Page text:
A local property developer had a problem. He wanted to put in a business, but the vacant lot next door was filled with trash.
Repeatedly, he asked the local planning commission to remove the tradh. It refused seven times.
So, he spent $20,000 to remove the trash, level the lot, and plant cherry trees.
The planning commission has ordered him to restore the trash at his expense. Otherwise, it will sue him. He had no authority to clean up the lot. He violated city planning ordinances.
The supreme issue here is not making the environment better. It is the defense of the sovereign authority of the city to decide how to regulate the environment. The official justification of such authority is the good of the people. But once the civil government takes over, the chief priority shifts to the maintenance of civil authority over the lives of citizens.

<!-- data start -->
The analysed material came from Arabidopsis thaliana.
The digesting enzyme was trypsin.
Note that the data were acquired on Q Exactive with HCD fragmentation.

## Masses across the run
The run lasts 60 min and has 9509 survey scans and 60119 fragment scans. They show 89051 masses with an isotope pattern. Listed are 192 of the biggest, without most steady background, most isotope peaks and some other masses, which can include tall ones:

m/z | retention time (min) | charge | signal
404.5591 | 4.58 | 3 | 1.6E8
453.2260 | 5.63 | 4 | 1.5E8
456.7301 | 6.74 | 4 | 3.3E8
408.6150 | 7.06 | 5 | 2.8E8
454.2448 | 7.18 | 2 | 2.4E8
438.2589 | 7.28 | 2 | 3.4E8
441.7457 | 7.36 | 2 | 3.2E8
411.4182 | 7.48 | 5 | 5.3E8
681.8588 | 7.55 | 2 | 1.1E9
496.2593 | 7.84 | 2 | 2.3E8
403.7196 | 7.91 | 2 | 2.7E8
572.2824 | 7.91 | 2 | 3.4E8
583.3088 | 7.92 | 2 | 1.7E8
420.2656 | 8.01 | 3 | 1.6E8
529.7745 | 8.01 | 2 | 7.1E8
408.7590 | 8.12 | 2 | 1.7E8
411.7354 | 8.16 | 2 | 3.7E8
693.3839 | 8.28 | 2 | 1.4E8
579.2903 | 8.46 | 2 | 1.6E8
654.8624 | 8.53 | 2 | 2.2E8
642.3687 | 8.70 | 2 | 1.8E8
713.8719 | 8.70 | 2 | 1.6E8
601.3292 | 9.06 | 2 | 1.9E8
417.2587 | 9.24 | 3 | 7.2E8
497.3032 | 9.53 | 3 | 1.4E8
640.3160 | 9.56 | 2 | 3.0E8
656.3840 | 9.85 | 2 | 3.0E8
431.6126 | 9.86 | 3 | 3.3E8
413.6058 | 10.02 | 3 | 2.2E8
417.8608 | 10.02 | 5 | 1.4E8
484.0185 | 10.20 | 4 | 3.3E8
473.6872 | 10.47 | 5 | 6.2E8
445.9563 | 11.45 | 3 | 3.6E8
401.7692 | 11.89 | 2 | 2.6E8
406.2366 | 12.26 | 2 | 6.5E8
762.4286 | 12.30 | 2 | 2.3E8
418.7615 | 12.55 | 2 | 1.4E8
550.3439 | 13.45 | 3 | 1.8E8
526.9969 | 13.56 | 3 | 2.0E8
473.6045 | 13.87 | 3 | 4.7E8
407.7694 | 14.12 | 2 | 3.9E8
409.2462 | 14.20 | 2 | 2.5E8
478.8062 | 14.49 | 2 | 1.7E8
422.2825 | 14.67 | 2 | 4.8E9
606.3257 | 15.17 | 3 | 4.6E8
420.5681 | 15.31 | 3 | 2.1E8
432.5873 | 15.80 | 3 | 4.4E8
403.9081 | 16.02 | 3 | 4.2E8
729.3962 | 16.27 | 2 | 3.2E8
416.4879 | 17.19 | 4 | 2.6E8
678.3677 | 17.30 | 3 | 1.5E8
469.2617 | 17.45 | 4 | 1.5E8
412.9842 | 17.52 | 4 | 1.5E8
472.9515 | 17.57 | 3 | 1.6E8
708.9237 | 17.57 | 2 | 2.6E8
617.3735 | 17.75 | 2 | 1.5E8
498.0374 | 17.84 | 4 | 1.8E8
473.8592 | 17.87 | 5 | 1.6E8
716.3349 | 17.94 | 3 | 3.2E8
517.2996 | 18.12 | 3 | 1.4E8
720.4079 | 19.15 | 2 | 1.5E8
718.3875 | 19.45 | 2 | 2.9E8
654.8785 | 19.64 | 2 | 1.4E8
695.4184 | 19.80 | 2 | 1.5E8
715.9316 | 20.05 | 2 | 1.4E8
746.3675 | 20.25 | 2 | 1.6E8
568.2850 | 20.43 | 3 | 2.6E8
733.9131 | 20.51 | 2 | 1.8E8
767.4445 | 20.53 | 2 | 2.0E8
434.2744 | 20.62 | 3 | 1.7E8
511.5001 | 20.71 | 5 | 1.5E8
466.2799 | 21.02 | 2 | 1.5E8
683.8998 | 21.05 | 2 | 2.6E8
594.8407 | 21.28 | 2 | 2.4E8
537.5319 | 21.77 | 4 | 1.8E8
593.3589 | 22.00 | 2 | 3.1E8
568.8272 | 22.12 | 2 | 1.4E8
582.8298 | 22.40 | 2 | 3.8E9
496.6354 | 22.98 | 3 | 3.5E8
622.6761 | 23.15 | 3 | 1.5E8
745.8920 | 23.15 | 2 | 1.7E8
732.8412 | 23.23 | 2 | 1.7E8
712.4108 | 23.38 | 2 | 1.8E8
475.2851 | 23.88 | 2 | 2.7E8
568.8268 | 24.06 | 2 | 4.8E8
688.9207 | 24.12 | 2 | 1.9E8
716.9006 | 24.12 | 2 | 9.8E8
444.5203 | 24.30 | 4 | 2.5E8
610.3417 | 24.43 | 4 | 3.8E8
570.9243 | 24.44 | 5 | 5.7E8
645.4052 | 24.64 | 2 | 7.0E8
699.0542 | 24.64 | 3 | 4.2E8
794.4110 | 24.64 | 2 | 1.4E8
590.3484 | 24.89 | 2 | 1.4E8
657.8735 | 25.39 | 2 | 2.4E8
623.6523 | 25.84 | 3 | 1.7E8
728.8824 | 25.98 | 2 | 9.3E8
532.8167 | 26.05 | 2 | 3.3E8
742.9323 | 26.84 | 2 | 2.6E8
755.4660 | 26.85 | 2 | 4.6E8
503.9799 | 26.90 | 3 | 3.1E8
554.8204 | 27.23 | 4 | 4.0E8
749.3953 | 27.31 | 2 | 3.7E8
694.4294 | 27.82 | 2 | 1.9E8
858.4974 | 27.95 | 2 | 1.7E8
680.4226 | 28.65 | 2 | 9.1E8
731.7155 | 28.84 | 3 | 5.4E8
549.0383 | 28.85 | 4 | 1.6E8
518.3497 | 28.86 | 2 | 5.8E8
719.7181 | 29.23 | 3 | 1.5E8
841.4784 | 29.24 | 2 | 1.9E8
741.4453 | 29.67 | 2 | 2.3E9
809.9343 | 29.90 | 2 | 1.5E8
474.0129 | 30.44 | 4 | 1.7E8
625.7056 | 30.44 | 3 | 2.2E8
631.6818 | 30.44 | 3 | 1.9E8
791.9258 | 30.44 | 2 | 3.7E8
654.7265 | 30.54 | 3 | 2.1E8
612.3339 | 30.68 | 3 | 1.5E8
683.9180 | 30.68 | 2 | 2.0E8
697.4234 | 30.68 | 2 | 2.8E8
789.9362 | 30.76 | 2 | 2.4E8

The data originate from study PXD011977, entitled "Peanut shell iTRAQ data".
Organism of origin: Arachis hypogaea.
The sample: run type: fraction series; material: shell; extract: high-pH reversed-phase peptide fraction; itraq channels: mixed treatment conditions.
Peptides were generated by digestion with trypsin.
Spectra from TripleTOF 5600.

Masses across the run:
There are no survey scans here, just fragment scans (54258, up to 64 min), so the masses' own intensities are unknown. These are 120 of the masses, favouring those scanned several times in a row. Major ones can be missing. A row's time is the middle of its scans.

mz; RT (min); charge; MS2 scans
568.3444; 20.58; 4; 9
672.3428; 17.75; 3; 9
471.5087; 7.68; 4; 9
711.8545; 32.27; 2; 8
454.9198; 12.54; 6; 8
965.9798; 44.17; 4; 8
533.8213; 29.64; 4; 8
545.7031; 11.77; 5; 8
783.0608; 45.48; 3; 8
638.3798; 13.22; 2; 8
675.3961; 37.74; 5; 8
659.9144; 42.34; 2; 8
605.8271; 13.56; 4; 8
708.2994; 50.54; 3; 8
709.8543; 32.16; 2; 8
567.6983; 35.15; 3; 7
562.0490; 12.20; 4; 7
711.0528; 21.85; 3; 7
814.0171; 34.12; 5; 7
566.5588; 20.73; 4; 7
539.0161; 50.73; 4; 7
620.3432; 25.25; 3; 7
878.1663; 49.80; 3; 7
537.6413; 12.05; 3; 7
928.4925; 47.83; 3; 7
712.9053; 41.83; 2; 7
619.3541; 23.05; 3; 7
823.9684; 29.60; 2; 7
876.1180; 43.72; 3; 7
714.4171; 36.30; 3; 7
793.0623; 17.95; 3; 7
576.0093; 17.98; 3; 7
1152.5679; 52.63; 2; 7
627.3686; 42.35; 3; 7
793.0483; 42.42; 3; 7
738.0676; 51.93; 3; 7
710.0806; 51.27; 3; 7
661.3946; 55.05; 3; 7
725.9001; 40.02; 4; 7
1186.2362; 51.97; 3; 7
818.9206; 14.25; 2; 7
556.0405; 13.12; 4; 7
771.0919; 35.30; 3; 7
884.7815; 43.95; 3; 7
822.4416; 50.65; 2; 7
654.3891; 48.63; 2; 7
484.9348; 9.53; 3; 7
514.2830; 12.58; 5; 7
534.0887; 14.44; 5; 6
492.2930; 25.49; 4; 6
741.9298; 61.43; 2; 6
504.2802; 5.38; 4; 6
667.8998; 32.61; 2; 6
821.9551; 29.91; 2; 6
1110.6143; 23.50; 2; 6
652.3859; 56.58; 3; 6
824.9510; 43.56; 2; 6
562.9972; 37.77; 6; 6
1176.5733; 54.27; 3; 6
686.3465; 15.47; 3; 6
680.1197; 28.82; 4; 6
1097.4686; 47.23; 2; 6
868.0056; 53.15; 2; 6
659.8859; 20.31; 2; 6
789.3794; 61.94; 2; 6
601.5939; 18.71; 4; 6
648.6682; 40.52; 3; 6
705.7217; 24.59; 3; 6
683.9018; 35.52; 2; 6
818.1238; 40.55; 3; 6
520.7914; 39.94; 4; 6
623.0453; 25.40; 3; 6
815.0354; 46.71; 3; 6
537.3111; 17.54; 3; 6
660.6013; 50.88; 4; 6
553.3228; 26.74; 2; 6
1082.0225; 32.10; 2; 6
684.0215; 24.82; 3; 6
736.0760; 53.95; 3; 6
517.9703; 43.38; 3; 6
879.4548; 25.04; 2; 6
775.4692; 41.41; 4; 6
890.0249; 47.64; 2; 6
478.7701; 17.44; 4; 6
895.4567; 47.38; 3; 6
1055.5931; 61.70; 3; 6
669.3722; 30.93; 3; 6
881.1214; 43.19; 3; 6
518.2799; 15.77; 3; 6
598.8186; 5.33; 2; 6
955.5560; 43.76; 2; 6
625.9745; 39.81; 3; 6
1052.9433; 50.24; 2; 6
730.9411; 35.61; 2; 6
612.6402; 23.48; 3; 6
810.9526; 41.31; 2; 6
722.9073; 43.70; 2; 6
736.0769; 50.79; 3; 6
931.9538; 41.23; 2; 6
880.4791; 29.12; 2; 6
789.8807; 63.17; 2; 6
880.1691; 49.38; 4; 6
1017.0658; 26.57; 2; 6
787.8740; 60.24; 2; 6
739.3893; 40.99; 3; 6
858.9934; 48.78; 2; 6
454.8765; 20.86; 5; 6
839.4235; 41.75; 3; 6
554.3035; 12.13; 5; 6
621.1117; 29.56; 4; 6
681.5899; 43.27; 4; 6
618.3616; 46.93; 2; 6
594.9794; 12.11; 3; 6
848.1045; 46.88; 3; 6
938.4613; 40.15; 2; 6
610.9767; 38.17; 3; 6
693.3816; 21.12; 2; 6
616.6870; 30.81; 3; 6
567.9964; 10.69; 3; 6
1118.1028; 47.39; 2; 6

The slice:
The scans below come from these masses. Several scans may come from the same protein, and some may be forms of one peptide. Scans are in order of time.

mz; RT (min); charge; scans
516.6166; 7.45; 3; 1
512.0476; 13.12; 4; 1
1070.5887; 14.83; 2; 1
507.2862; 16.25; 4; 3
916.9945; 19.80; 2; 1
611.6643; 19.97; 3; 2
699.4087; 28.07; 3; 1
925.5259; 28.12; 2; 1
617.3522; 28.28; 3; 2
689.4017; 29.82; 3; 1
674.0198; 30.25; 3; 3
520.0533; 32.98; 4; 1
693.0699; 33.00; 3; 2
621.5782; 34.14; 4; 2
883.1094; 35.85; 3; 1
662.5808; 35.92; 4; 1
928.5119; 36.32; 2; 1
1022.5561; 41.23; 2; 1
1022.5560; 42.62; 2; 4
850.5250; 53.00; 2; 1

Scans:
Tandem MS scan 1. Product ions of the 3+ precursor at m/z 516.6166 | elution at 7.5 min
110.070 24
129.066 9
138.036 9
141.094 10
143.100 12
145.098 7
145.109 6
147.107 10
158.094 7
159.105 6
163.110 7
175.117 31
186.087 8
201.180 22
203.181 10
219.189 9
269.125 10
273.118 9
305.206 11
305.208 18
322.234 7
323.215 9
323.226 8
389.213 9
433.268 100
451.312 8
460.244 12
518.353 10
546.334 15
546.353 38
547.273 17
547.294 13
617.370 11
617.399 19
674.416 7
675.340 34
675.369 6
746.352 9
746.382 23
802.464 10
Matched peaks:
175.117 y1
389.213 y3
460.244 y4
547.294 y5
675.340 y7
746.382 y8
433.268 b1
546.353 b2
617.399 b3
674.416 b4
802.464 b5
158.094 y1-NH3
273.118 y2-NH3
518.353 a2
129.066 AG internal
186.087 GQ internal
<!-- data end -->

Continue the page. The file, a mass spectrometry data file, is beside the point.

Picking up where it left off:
The planning committee now looks foolish. This is always risky. It might wake up the public. But the planners are probably correct. They can create lots of trouble for the developer, which will send a message to other developers: either grovel or pay a bribe.
The city of Houston has no zoning. All other cities do. The public thinks that planning by bureaucrats is the best way to create a nice environment. Then, once in a while, the real motivation of city planners surfaces. “Restore the trash or be fined.”